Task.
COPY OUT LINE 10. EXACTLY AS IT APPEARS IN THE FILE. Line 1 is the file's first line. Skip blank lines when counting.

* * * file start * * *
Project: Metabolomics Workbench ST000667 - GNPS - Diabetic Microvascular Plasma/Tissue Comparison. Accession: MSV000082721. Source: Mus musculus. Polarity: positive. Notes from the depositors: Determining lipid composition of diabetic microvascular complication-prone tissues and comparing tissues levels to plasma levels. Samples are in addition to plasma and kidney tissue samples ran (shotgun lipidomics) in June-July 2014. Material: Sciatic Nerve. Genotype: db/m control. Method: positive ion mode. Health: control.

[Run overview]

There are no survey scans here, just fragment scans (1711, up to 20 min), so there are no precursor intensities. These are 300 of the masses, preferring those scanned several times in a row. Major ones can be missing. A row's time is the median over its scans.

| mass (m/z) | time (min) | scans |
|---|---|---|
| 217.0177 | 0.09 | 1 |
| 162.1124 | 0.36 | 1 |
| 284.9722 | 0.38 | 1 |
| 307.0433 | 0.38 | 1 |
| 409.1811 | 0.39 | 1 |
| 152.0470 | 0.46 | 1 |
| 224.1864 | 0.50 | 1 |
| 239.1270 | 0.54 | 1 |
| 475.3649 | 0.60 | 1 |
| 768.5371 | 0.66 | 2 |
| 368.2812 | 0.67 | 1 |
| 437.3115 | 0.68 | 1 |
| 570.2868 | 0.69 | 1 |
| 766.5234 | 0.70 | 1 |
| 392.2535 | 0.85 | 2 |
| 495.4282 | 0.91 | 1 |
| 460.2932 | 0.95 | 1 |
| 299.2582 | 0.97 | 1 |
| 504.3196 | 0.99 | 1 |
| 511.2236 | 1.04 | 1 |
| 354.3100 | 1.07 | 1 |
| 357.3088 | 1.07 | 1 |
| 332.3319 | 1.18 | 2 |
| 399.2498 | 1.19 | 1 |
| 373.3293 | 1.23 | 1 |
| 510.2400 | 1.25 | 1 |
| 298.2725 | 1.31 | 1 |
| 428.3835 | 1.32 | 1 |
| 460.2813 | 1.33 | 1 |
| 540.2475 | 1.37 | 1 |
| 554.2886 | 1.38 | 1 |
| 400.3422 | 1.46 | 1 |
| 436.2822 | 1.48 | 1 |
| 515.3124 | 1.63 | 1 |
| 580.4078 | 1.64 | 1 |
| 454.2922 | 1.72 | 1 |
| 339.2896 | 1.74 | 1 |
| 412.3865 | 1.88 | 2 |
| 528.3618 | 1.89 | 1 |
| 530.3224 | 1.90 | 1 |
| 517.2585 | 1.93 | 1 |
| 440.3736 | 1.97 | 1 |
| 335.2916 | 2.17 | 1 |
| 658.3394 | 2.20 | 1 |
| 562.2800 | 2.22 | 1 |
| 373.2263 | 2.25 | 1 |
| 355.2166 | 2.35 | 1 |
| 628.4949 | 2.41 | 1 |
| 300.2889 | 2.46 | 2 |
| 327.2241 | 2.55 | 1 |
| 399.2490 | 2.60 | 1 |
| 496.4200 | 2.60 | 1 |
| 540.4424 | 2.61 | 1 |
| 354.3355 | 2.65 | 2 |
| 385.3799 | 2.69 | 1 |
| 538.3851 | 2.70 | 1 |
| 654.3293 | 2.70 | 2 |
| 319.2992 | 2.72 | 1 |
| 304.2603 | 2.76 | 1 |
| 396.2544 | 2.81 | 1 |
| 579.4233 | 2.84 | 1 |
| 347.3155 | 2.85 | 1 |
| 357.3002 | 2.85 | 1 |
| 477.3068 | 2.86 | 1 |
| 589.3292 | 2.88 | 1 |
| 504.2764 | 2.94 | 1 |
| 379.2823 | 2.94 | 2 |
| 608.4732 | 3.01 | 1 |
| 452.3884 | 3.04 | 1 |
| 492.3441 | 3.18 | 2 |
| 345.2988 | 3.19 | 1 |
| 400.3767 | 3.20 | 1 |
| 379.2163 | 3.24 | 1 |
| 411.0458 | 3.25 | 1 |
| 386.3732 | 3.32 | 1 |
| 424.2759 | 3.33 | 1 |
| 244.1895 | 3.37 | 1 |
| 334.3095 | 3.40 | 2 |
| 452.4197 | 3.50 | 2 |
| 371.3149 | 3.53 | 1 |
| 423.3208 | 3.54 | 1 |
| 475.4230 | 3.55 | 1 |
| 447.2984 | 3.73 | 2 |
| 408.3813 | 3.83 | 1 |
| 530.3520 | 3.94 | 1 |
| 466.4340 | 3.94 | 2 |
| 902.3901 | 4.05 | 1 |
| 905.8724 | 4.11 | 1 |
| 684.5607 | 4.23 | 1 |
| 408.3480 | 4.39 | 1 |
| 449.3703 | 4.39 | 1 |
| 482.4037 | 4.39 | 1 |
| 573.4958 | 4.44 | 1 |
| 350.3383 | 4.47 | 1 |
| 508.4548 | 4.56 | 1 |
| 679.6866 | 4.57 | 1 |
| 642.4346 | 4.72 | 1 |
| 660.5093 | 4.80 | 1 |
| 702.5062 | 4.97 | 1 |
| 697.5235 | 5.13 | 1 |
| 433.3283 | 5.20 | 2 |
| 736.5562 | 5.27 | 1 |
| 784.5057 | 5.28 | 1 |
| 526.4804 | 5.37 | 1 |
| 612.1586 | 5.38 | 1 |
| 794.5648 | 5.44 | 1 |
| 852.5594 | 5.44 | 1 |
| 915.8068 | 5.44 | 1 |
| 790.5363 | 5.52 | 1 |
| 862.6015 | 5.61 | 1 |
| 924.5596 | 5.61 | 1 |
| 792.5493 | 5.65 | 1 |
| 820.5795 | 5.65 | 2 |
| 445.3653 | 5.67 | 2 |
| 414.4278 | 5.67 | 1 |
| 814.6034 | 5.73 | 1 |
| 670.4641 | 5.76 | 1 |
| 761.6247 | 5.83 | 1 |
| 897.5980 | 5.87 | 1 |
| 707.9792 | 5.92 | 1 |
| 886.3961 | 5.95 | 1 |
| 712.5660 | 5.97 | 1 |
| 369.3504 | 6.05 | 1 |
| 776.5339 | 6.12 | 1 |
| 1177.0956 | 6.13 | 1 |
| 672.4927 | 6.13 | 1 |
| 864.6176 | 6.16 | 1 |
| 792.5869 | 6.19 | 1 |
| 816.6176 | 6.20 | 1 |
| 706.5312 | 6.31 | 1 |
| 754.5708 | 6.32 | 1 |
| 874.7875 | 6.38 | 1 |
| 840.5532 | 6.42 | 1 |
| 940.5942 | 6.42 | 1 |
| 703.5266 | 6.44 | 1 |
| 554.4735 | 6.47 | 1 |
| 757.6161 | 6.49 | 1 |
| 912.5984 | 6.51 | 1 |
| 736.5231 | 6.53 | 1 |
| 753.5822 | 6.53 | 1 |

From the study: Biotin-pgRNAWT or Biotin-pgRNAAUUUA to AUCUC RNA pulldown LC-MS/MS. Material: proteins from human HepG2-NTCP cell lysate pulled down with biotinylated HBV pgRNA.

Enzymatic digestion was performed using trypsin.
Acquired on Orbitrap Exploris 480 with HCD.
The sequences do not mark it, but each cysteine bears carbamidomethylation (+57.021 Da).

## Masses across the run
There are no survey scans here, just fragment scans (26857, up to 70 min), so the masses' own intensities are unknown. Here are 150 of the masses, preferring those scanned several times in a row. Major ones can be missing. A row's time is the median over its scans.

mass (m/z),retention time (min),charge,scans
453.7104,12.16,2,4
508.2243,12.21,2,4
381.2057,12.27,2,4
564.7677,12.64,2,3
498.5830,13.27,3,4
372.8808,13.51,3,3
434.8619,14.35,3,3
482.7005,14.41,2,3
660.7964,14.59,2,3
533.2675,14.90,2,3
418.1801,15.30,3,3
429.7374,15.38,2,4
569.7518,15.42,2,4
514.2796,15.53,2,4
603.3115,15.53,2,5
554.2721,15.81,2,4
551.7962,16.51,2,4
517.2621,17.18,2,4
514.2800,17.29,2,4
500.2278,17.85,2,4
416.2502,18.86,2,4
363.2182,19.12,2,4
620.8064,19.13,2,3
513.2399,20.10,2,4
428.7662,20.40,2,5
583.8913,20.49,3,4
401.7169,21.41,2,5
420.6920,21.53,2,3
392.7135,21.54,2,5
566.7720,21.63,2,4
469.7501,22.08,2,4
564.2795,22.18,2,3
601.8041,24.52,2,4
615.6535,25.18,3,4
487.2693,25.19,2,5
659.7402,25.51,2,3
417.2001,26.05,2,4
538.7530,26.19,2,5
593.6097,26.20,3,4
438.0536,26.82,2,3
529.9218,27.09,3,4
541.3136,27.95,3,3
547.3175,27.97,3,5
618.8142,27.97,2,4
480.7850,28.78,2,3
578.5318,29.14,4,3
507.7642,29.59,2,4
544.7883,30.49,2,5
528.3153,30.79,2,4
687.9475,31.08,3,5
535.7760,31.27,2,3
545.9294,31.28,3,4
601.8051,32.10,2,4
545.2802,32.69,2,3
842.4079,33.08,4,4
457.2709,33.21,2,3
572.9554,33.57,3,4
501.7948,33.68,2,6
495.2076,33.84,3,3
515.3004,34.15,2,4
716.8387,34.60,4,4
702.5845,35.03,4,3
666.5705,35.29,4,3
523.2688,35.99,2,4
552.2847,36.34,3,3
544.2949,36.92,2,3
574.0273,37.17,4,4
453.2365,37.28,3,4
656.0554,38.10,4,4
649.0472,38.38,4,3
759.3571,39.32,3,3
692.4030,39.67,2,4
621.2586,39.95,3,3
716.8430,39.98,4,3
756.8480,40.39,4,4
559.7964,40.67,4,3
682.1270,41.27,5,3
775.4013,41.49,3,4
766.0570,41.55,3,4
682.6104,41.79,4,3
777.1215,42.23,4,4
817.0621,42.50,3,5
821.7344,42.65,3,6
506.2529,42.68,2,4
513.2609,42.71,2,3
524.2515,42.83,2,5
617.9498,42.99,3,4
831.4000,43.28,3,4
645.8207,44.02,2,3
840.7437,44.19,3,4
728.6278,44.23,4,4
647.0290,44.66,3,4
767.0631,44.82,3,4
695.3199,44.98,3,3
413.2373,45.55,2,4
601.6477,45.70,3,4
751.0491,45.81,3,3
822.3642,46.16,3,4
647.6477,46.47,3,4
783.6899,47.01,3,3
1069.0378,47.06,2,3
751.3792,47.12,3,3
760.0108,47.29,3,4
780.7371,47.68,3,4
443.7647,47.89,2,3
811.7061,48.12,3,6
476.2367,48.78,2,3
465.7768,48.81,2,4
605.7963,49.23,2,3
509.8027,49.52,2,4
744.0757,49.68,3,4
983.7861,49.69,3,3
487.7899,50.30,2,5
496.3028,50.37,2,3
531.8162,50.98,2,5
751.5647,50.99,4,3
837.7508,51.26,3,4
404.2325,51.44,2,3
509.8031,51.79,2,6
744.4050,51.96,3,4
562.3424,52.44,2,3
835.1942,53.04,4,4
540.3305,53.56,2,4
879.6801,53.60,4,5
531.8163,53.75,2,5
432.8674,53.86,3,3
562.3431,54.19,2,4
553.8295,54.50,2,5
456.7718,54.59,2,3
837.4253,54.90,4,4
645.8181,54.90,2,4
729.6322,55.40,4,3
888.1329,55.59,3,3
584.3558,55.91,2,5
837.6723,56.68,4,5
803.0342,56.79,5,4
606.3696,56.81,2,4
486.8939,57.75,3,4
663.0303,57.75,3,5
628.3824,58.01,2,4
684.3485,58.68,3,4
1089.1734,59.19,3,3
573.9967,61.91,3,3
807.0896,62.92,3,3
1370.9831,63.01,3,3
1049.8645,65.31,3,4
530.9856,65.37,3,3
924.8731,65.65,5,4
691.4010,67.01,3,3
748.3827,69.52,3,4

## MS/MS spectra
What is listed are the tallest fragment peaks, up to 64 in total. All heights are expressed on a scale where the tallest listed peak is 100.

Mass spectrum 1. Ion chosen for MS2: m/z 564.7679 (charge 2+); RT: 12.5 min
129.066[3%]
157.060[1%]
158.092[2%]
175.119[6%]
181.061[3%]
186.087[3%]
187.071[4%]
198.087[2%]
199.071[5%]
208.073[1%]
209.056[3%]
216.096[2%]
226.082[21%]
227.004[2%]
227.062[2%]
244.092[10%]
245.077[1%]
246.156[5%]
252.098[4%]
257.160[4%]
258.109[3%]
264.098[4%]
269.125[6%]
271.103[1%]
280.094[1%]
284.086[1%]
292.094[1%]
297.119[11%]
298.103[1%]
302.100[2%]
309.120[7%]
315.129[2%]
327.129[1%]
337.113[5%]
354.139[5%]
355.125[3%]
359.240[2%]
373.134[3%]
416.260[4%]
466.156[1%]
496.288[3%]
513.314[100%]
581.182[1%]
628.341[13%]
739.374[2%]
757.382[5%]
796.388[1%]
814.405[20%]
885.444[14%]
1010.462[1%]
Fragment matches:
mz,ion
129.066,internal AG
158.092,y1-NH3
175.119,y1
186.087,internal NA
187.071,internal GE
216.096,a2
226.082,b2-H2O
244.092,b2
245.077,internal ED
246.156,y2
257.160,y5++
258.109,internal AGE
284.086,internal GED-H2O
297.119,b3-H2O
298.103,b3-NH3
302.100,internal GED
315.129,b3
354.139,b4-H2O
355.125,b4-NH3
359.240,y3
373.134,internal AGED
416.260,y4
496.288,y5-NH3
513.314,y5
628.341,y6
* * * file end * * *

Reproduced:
| 409.1811 | 0.39 | 1 |